“Why Don’t They Get It/Me/Us?”

Mack Collier has started a good discussion on his blog (The Viral Garden) about the use, or non-use, of self-promotion among social media types.

Now I’m against blatant, obnoxious, noisy self-promotion by any person or company. Hate it. But I’m all for prominent, “sticky”, clear, and repeated communications by any person or company about what they do. Because most of us are in business, and new business doesn’t happen if people don’t have a clear grasp of what you have to offer.

I’m going to use Mack as an example, because he’s a good sport, and by putting up this post, he’s “asking for it!” It takes 3 fairly involved clicks on Mack’s blog to get a grasp of what he does for his living, and even when you reach the post where he explains his social media consulting, it’s really not clear what types of companies he is aiming for, and what exact and tangible deliverables he has in mind.

Let’s just say (I’m making this up) that Mack was aiming to be the top social media we’ll-get-you-started-in-this-brave-new-world for, let’s say, retail organizations (I do believe in having a defined focus and niche whenever possible). Then it would be great if, prominent right on the sidebar as you come onto the Viral Garden, there was a summary paragraph such as: “Mack Collier helps retail organizations navigate the uncharted waters of social media by applying community-building strategies that lead to higher sales.” Or something like that. And then had it on his footer on blog posts. And on e-mails.

You see, it’s not enough to say you’re a _______ consultant. I’m a pharmaceutical consultant, but that could mean a lot of things. In particular, I have developed a unique network to help pharmaceutical training organizations find optimal suppliers for outsourced training development needs. But here is the ironic thing – though I have blogged about this for 2.5 years, sent out a weekly e-newsletter, sought to explain the business model numerous times through words, graphics, video, analogies (“I’m the living eHarmony of pharma training… I’m a matchmaker/broker…” etc.) …people STILL often don’t get it! I regularly have to explain it “live” before the light goes on. Why??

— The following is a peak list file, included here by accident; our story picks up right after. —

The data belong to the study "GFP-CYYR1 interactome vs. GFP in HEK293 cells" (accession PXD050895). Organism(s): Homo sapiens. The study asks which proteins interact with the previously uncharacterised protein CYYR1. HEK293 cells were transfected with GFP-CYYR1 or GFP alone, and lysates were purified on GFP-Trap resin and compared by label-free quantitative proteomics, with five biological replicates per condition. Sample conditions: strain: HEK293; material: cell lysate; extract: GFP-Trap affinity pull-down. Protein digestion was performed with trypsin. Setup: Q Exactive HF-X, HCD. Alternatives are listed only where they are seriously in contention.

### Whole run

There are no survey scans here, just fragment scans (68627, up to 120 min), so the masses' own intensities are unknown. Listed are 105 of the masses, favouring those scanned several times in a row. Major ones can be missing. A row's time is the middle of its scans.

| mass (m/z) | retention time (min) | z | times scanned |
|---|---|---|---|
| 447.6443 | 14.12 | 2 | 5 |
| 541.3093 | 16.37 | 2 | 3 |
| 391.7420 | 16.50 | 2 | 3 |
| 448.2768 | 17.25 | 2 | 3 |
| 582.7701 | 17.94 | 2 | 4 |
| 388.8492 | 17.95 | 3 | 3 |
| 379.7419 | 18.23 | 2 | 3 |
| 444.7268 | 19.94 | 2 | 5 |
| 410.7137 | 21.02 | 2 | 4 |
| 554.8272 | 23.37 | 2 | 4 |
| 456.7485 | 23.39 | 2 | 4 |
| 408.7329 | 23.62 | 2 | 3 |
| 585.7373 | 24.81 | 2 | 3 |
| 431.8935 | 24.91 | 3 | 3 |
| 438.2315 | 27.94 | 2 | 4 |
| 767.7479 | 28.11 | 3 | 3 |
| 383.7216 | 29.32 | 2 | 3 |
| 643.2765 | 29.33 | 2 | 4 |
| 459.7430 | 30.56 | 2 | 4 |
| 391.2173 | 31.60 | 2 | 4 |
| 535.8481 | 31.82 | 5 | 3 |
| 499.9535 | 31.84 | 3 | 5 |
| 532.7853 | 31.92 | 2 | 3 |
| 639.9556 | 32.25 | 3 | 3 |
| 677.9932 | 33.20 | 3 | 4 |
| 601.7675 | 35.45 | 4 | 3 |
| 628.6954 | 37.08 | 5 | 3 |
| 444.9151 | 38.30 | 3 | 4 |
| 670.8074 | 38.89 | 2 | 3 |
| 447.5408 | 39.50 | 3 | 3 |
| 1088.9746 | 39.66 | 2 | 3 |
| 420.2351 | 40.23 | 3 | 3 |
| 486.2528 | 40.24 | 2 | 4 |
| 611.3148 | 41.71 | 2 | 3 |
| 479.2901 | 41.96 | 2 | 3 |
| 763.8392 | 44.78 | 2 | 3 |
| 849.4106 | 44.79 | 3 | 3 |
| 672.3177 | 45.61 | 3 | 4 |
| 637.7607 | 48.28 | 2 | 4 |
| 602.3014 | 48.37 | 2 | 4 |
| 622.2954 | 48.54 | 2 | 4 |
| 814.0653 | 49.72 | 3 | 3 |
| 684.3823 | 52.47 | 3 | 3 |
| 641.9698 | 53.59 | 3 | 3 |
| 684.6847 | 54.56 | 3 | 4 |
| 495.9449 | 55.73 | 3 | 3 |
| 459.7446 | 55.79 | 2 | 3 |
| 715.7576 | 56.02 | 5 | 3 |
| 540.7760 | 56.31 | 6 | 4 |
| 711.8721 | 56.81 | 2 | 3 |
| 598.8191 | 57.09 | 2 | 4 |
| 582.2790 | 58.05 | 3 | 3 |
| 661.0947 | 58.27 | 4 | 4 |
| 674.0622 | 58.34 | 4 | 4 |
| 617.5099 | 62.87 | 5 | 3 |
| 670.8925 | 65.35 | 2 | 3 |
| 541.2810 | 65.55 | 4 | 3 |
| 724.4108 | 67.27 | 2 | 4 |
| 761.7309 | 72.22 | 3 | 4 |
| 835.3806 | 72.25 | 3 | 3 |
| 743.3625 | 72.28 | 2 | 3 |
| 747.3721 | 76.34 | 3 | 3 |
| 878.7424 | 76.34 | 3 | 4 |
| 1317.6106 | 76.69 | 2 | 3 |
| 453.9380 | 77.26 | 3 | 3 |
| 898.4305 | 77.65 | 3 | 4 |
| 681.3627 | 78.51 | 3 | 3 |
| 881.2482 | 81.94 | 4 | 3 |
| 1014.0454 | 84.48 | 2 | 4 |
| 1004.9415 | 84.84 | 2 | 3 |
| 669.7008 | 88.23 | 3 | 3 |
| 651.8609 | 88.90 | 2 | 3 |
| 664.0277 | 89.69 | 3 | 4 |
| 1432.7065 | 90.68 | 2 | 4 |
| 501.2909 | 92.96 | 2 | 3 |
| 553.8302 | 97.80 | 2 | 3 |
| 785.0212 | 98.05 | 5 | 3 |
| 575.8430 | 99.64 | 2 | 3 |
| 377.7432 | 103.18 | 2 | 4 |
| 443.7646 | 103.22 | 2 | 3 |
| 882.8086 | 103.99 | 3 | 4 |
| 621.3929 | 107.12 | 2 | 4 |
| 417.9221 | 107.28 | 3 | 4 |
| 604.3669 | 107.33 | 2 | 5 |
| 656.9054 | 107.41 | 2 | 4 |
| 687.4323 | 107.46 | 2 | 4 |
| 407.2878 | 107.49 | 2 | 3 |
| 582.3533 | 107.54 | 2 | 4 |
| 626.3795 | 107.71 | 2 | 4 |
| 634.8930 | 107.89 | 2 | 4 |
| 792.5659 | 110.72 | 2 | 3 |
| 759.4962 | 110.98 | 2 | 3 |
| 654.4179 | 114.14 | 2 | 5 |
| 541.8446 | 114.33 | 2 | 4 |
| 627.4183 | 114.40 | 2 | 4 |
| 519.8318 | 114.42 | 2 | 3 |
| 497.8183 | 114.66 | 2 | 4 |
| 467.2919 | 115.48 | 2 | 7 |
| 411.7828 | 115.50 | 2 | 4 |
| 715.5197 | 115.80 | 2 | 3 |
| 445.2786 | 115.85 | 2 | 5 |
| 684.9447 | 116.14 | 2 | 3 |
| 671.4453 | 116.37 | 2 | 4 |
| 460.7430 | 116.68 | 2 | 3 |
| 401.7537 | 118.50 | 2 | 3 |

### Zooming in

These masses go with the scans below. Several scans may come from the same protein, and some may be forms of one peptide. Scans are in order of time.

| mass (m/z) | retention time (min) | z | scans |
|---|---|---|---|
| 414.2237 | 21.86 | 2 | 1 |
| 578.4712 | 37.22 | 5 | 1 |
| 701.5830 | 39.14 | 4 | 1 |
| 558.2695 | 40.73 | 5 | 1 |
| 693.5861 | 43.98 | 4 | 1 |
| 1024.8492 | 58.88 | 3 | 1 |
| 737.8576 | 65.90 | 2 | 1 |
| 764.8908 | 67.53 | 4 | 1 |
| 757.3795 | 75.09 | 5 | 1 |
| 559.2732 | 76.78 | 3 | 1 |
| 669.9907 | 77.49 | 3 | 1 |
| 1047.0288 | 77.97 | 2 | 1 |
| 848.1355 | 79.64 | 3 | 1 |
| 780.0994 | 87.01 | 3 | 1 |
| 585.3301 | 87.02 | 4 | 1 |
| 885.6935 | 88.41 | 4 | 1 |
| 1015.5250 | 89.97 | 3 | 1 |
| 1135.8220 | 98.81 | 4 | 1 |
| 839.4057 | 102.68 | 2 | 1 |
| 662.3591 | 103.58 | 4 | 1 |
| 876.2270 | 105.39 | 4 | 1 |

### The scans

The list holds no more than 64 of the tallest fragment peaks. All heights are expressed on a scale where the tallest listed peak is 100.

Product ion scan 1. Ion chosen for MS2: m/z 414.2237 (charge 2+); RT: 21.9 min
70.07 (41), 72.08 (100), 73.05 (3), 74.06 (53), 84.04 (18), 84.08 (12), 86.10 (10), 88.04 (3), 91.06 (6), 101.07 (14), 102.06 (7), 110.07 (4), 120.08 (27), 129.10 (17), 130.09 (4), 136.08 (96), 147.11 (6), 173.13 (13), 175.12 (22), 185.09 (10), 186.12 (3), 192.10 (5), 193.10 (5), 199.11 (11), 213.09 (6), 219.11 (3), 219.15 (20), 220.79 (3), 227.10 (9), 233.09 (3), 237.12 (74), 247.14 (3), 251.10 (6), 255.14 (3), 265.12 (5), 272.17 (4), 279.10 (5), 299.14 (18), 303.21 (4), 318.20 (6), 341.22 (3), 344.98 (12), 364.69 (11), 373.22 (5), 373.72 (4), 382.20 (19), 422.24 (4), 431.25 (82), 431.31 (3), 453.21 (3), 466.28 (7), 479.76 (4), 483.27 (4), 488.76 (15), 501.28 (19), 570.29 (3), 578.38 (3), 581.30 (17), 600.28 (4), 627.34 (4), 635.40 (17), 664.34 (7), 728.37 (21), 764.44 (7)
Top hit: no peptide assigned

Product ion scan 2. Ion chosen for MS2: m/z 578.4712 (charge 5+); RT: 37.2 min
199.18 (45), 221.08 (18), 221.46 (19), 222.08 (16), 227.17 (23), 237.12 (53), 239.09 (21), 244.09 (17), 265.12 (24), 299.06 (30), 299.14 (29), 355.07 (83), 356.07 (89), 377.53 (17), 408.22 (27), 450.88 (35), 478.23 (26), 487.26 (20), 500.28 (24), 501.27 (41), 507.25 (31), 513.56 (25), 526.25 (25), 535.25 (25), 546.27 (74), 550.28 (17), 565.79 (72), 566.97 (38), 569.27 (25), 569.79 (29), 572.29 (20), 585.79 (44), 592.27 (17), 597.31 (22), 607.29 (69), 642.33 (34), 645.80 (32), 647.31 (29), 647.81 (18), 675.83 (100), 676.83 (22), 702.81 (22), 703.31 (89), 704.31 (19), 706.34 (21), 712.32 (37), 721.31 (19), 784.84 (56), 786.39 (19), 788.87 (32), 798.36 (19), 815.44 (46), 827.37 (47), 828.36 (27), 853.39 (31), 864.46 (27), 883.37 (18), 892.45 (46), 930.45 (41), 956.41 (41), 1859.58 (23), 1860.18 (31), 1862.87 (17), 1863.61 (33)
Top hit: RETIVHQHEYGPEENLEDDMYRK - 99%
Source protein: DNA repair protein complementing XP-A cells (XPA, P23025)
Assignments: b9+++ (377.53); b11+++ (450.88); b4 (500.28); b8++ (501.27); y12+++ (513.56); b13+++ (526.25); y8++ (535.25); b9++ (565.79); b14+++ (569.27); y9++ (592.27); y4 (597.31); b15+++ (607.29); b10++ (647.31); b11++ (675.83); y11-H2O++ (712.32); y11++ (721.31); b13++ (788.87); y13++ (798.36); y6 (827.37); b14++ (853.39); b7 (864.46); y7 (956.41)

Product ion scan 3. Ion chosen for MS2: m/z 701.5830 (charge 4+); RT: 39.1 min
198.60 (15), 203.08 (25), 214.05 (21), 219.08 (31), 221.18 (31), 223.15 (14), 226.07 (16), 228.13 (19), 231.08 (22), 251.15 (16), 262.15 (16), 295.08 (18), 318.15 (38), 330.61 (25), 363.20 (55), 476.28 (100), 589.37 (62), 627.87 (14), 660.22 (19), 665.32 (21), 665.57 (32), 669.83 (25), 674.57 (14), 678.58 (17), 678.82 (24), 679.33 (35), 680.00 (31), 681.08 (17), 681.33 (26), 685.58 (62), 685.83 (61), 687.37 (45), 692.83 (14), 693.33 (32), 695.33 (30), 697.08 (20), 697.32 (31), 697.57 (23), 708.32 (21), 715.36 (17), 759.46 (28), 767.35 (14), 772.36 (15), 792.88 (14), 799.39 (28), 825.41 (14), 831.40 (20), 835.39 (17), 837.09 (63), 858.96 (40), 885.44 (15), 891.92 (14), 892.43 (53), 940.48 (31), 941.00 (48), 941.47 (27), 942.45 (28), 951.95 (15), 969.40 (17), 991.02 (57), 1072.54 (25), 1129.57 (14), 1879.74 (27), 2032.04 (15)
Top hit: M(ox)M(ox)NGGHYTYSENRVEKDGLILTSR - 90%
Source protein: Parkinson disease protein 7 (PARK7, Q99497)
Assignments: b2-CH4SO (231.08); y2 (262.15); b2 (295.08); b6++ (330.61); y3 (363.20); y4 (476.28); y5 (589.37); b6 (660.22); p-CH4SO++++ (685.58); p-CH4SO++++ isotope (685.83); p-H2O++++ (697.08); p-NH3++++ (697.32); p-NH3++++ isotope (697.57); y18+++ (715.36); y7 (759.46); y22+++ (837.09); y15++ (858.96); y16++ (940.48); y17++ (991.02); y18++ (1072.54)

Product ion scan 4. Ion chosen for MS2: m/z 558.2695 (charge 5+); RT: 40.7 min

It’s because what I do doesn’t really matter to them, until it does. Our limited attention bandwidth is totally absorbed with the immediate and day-to-day. My business model is irrelevant to people 99.9% of the time. However, if I have self-promoted (or, if you prefer, self-explained) effectively, regularly, and added value without being obnoxious, enough of the message sinks through for that critical phone call, e-mail, or referral, when the time is ripe. We HAVE to promote ourselves effectively and winsomely in a very noisy market, and explain over and over again what we do and how we do it, if we want to gain business.

Of course, I’d be happy to refer Mack, or a bunch of the rest of you talented folks I’ve met via Twitter and blogging (my entire business is built on referrals) – but I can only do so if I have a clear grasp of what you do, so that if the need arose with one of my clients, your “metadata” is stored in my noggin. That’s effective marketing 101. That’s self-promotion. And it’s more than OK. It’s absolutely necessary!